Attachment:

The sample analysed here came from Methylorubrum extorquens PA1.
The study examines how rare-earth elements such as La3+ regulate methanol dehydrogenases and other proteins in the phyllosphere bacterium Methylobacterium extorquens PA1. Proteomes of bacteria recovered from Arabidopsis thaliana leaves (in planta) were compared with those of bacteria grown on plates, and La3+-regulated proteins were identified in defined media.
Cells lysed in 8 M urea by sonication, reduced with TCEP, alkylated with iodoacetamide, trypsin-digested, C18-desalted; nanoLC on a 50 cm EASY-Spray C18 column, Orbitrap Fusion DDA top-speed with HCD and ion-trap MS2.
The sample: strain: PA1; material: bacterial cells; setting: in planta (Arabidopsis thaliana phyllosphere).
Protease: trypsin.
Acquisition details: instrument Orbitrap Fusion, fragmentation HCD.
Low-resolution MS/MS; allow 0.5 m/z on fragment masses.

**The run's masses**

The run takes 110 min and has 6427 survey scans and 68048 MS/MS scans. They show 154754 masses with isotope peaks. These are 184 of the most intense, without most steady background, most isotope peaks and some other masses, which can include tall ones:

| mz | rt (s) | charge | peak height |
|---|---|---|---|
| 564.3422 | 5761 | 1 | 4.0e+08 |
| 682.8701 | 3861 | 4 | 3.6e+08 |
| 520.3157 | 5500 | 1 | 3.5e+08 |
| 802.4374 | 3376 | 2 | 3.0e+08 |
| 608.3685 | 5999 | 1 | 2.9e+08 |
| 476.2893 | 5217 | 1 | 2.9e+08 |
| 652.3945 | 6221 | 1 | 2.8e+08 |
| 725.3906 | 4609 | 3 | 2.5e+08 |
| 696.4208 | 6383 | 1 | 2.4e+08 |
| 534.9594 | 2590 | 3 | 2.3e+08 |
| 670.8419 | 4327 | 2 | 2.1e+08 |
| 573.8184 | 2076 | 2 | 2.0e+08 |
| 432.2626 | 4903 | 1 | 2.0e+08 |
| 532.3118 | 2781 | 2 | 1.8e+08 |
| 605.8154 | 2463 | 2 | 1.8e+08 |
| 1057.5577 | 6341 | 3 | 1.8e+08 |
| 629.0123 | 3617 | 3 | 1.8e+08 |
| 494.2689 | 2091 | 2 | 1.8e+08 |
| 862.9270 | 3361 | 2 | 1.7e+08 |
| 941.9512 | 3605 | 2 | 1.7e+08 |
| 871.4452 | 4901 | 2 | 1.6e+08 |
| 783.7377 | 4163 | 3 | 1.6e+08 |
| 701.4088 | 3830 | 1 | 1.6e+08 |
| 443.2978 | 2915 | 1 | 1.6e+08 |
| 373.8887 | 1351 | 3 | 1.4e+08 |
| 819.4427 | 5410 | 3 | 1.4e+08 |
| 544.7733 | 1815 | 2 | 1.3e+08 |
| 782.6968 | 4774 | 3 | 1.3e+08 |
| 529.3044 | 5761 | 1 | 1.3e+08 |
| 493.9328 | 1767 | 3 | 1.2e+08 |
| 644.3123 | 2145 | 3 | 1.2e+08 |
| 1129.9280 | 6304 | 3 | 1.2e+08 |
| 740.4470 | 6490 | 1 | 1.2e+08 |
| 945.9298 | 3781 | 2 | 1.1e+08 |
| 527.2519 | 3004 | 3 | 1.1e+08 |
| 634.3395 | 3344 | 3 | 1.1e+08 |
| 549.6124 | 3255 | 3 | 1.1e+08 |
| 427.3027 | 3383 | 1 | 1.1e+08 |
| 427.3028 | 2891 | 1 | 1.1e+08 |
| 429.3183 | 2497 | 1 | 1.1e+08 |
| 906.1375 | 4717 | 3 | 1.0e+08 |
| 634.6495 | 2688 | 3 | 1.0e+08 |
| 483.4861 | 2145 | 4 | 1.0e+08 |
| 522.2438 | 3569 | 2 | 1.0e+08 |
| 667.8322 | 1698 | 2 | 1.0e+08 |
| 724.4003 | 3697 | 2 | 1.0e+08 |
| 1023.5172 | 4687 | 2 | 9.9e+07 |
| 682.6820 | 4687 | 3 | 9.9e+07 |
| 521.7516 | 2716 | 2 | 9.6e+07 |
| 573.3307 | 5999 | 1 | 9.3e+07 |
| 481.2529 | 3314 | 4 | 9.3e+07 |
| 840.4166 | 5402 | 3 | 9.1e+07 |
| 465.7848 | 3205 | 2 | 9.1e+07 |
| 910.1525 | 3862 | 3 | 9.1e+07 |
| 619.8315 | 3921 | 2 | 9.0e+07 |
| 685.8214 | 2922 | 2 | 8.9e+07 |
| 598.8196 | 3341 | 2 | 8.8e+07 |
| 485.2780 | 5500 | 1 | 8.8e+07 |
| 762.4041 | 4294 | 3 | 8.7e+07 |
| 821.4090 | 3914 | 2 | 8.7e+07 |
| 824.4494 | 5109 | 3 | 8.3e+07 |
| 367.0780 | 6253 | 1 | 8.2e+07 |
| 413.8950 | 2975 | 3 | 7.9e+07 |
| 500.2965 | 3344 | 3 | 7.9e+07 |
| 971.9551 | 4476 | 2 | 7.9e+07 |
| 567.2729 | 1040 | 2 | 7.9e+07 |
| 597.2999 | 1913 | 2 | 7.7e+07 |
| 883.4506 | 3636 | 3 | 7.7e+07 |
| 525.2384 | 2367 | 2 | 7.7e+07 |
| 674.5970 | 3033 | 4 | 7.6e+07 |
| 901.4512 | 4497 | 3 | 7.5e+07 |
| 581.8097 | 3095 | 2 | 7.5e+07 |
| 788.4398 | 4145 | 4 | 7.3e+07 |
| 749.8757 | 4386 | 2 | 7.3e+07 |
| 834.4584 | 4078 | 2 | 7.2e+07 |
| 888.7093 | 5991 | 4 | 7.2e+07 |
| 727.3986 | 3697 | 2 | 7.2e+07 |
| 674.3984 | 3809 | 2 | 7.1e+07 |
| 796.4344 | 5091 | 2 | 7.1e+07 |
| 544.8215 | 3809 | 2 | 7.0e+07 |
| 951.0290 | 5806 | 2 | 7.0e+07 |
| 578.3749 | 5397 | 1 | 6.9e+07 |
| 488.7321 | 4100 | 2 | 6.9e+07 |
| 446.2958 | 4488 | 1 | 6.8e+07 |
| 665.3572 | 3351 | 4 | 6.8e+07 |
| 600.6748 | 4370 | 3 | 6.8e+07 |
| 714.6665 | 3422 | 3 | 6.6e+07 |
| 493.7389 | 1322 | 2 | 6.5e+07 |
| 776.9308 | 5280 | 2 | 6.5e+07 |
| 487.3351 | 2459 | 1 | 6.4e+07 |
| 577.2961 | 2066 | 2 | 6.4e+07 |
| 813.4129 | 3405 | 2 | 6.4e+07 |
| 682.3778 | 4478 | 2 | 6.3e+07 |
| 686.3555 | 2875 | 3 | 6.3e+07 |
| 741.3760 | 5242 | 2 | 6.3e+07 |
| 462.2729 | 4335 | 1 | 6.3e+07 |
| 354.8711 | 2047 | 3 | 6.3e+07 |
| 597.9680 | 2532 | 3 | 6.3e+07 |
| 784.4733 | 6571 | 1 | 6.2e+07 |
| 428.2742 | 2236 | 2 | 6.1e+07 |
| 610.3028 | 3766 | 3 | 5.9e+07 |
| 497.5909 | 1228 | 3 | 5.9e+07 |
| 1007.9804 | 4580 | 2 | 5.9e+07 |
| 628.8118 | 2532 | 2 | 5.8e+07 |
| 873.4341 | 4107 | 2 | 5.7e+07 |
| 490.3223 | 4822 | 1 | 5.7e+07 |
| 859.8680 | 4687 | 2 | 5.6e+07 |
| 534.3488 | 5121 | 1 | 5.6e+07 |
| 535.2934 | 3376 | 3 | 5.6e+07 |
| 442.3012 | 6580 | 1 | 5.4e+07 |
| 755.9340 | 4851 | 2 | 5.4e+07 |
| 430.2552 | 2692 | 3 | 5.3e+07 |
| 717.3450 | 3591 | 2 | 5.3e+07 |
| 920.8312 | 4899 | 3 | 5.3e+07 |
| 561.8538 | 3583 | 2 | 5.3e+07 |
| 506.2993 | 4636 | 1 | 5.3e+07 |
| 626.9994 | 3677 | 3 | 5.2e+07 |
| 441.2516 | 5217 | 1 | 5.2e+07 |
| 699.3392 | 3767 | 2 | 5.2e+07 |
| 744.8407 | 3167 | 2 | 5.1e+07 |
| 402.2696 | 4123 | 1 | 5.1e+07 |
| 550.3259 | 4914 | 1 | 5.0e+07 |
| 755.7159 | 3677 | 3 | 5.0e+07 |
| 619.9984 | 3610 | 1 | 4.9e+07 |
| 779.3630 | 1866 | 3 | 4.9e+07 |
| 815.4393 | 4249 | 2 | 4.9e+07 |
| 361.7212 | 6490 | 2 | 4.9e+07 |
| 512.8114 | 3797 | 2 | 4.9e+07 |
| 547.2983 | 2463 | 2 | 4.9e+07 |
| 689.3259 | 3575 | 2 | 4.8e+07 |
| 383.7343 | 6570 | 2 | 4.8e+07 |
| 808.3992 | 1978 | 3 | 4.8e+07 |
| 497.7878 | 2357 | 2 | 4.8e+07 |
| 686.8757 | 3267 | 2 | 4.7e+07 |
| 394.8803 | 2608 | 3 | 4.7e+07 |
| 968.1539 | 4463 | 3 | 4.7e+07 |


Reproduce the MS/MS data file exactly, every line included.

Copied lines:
The sample analysed here came from Methylorubrum extorquens PA1.
The study examines how rare-earth elements such as La3+ regulate methanol dehydrogenases and other proteins in the phyllosphere bacterium Methylobacterium extorquens PA1. Proteomes of bacteria recovered from Arabidopsis thaliana leaves (in planta) were compared with those of bacteria grown on plates, and La3+-regulated proteins were identified in defined media.
Cells lysed in 8 M urea by sonication, reduced with TCEP, alkylated with iodoacetamide, trypsin-digested, C18-desalted; nanoLC on a 50 cm EASY-Spray C18 column, Orbitrap Fusion DDA top-speed with HCD and ion-trap MS2.
The sample: strain: PA1; material: bacterial cells; setting: in planta (Arabidopsis thaliana phyllosphere).
Protease: trypsin.
Acquisition details: instrument Orbitrap Fusion, fragmentation HCD.
Low-resolution MS/MS; allow 0.5 m/z on fragment masses.

**The run's masses**

The run takes 110 min and has 6427 survey scans and 68048 MS/MS scans. They show 154754 masses with isotope peaks. These are 184 of the most intense, without most steady background, most isotope peaks and some other masses, which can include tall ones:

| mz | rt (s) | charge | peak height |
|---|---|---|---|
| 564.3422 | 5761 | 1 | 4.0e+08 |
| 682.8701 | 3861 | 4 | 3.6e+08 |
| 520.3157 | 5500 | 1 | 3.5e+08 |
| 802.4374 | 3376 | 2 | 3.0e+08 |
| 608.3685 | 5999 | 1 | 2.9e+08 |
| 476.2893 | 5217 | 1 | 2.9e+08 |
| 652.3945 | 6221 | 1 | 2.8e+08 |
| 725.3906 | 4609 | 3 | 2.5e+08 |
| 696.4208 | 6383 | 1 | 2.4e+08 |
| 534.9594 | 2590 | 3 | 2.3e+08 |
| 670.8419 | 4327 | 2 | 2.1e+08 |
| 573.8184 | 2076 | 2 | 2.0e+08 |
| 432.2626 | 4903 | 1 | 2.0e+08 |
| 532.3118 | 2781 | 2 | 1.8e+08 |
| 605.8154 | 2463 | 2 | 1.8e+08 |
| 1057.5577 | 6341 | 3 | 1.8e+08 |
| 629.0123 | 3617 | 3 | 1.8e+08 |
| 494.2689 | 2091 | 2 | 1.8e+08 |
| 862.9270 | 3361 | 2 | 1.7e+08 |
| 941.9512 | 3605 | 2 | 1.7e+08 |
| 871.4452 | 4901 | 2 | 1.6e+08 |
| 783.7377 | 4163 | 3 | 1.6e+08 |
| 701.4088 | 3830 | 1 | 1.6e+08 |
| 443.2978 | 2915 | 1 | 1.6e+08 |
| 373.8887 | 1351 | 3 | 1.4e+08 |
| 819.4427 | 5410 | 3 | 1.4e+08 |
| 544.7733 | 1815 | 2 | 1.3e+08 |
| 782.6968 | 4774 | 3 | 1.3e+08 |
| 529.3044 | 5761 | 1 | 1.3e+08 |
| 493.9328 | 1767 | 3 | 1.2e+08 |
| 644.3123 | 2145 | 3 | 1.2e+08 |
| 1129.9280 | 6304 | 3 | 1.2e+08 |
| 740.4470 | 6490 | 1 | 1.2e+08 |
| 945.9298 | 3781 | 2 | 1.1e+08 |
| 527.2519 | 3004 | 3 | 1.1e+08 |
| 634.3395 | 3344 | 3 | 1.1e+08 |
| 549.6124 | 3255 | 3 | 1.1e+08 |
| 427.3027 | 3383 | 1 | 1.1e+08 |
| 427.3028 | 2891 | 1 | 1.1e+08 |
| 429.3183 | 2497 | 1 | 1.1e+08 |
| 906.1375 | 4717 | 3 | 1.0e+08 |
| 634.6495 | 2688 | 3 | 1.0e+08 |
| 483.4861 | 2145 | 4 | 1.0e+08 |
| 522.2438 | 3569 | 2 | 1.0e+08 |
| 667.8322 | 1698 | 2 | 1.0e+08 |
| 724.4003 | 3697 | 2 | 1.0e+08 |
| 1023.5172 | 4687 | 2 | 9.9e+07 |
| 682.6820 | 4687 | 3 | 9.9e+07 |
| 521.7516 | 2716 | 2 | 9.6e+07 |
| 573.3307 | 5999 | 1 | 9.3e+07 |
| 481.2529 | 3314 | 4 | 9.3e+07 |
| 840.4166 | 5402 | 3 | 9.1e+07 |
| 465.7848 | 3205 | 2 | 9.1e+07 |
| 910.1525 | 3862 | 3 | 9.1e+07 |
| 619.8315 | 3921 | 2 | 9.0e+07 |
| 685.8214 | 2922 | 2 | 8.9e+07 |
| 598.8196 | 3341 | 2 | 8.8e+07 |
| 485.2780 | 5500 | 1 | 8.8e+07 |
| 762.4041 | 4294 | 3 | 8.7e+07 |
| 821.4090 | 3914 | 2 | 8.7e+07 |
| 824.4494 | 5109 | 3 | 8.3e+07 |
| 367.0780 | 6253 | 1 | 8.2e+07 |
| 413.8950 | 2975 | 3 | 7.9e+07 |
| 500.2965 | 3344 | 3 | 7.9e+07 |
| 971.9551 | 4476 | 2 | 7.9e+07 |
| 567.2729 | 1040 | 2 | 7.9e+07 |
| 597.2999 | 1913 | 2 | 7.7e+07 |
| 883.4506 | 3636 | 3 | 7.7e+07 |
| 525.2384 | 2367 | 2 | 7.7e+07 |
| 674.5970 | 3033 | 4 | 7.6e+07 |
| 901.4512 | 4497 | 3 | 7.5e+07 |
| 581.8097 | 3095 | 2 | 7.5e+07 |
| 788.4398 | 4145 | 4 | 7.3e+07 |
| 749.8757 | 4386 | 2 | 7.3e+07 |
| 834.4584 | 4078 | 2 | 7.2e+07 |
| 888.7093 | 5991 | 4 | 7.2e+07 |
| 727.3986 | 3697 | 2 | 7.2e+07 |
| 674.3984 | 3809 | 2 | 7.1e+07 |
| 796.4344 | 5091 | 2 | 7.1e+07 |
| 544.8215 | 3809 | 2 | 7.0e+07 |
| 951.0290 | 5806 | 2 | 7.0e+07 |
| 578.3749 | 5397 | 1 | 6.9e+07 |
| 488.7321 | 4100 | 2 | 6.9e+07 |
| 446.2958 | 4488 | 1 | 6.8e+07 |
| 665.3572 | 3351 | 4 | 6.8e+07 |
| 600.6748 | 4370 | 3 | 6.8e+07 |
| 714.6665 | 3422 | 3 | 6.6e+07 |
| 493.7389 | 1322 | 2 | 6.5e+07 |
| 776.9308 | 5280 | 2 | 6.5e+07 |
| 487.3351 | 2459 | 1 | 6.4e+07 |
| 577.2961 | 2066 | 2 | 6.4e+07 |
| 813.4129 | 3405 | 2 | 6.4e+07 |
| 682.3778 | 4478 | 2 | 6.3e+07 |
| 686.3555 | 2875 | 3 | 6.3e+07 |
| 741.3760 | 5242 | 2 | 6.3e+07 |
| 462.2729 | 4335 | 1 | 6.3e+07 |
| 354.8711 | 2047 | 3 | 6.3e+07 |
| 597.9680 | 2532 | 3 | 6.3e+07 |
| 784.4733 | 6571 | 1 | 6.2e+07 |
| 428.2742 | 2236 | 2 | 6.1e+07 |
| 610.3028 | 3766 | 3 | 5.9e+07 |
| 497.5909 | 1228 | 3 | 5.9e+07 |
| 1007.9804 | 4580 | 2 | 5.9e+07 |
| 628.8118 | 2532 | 2 | 5.8e+07 |
| 873.4341 | 4107 | 2 | 5.7e+07 |
| 490.3223 | 4822 | 1 | 5.7e+07 |
| 859.8680 | 4687 | 2 | 5.6e+07 |
| 534.3488 | 5121 | 1 | 5.6e+07 |
| 535.2934 | 3376 | 3 | 5.6e+07 |
| 442.3012 | 6580 | 1 | 5.4e+07 |
| 755.9340 | 4851 | 2 | 5.4e+07 |
| 430.2552 | 2692 | 3 | 5.3e+07 |
| 717.3450 | 3591 | 2 | 5.3e+07 |
| 920.8312 | 4899 | 3 | 5.3e+07 |
| 561.8538 | 3583 | 2 | 5.3e+07 |
| 506.2993 | 4636 | 1 | 5.3e+07 |
| 626.9994 | 3677 | 3 | 5.2e+07 |
| 441.2516 | 5217 | 1 | 5.2e+07 |
| 699.3392 | 3767 | 2 | 5.2e+07 |
| 744.8407 | 3167 | 2 | 5.1e+07 |
| 402.2696 | 4123 | 1 | 5.1e+07 |
| 550.3259 | 4914 | 1 | 5.0e+07 |
| 755.7159 | 3677 | 3 | 5.0e+07 |
| 619.9984 | 3610 | 1 | 4.9e+07 |
| 779.3630 | 1866 | 3 | 4.9e+07 |
| 815.4393 | 4249 | 2 | 4.9e+07 |
| 361.7212 | 6490 | 2 | 4.9e+07 |
| 512.8114 | 3797 | 2 | 4.9e+07 |
| 547.2983 | 2463 | 2 | 4.9e+07 |
| 689.3259 | 3575 | 2 | 4.8e+07 |
| 383.7343 | 6570 | 2 | 4.8e+07 |
| 808.3992 | 1978 | 3 | 4.8e+07 |
| 497.7878 | 2357 | 2 | 4.8e+07 |
| 686.8757 | 3267 | 2 | 4.7e+07 |
| 394.8803 | 2608 | 3 | 4.7e+07 |
| 968.1539 | 4463 | 3 | 4.7e+07 |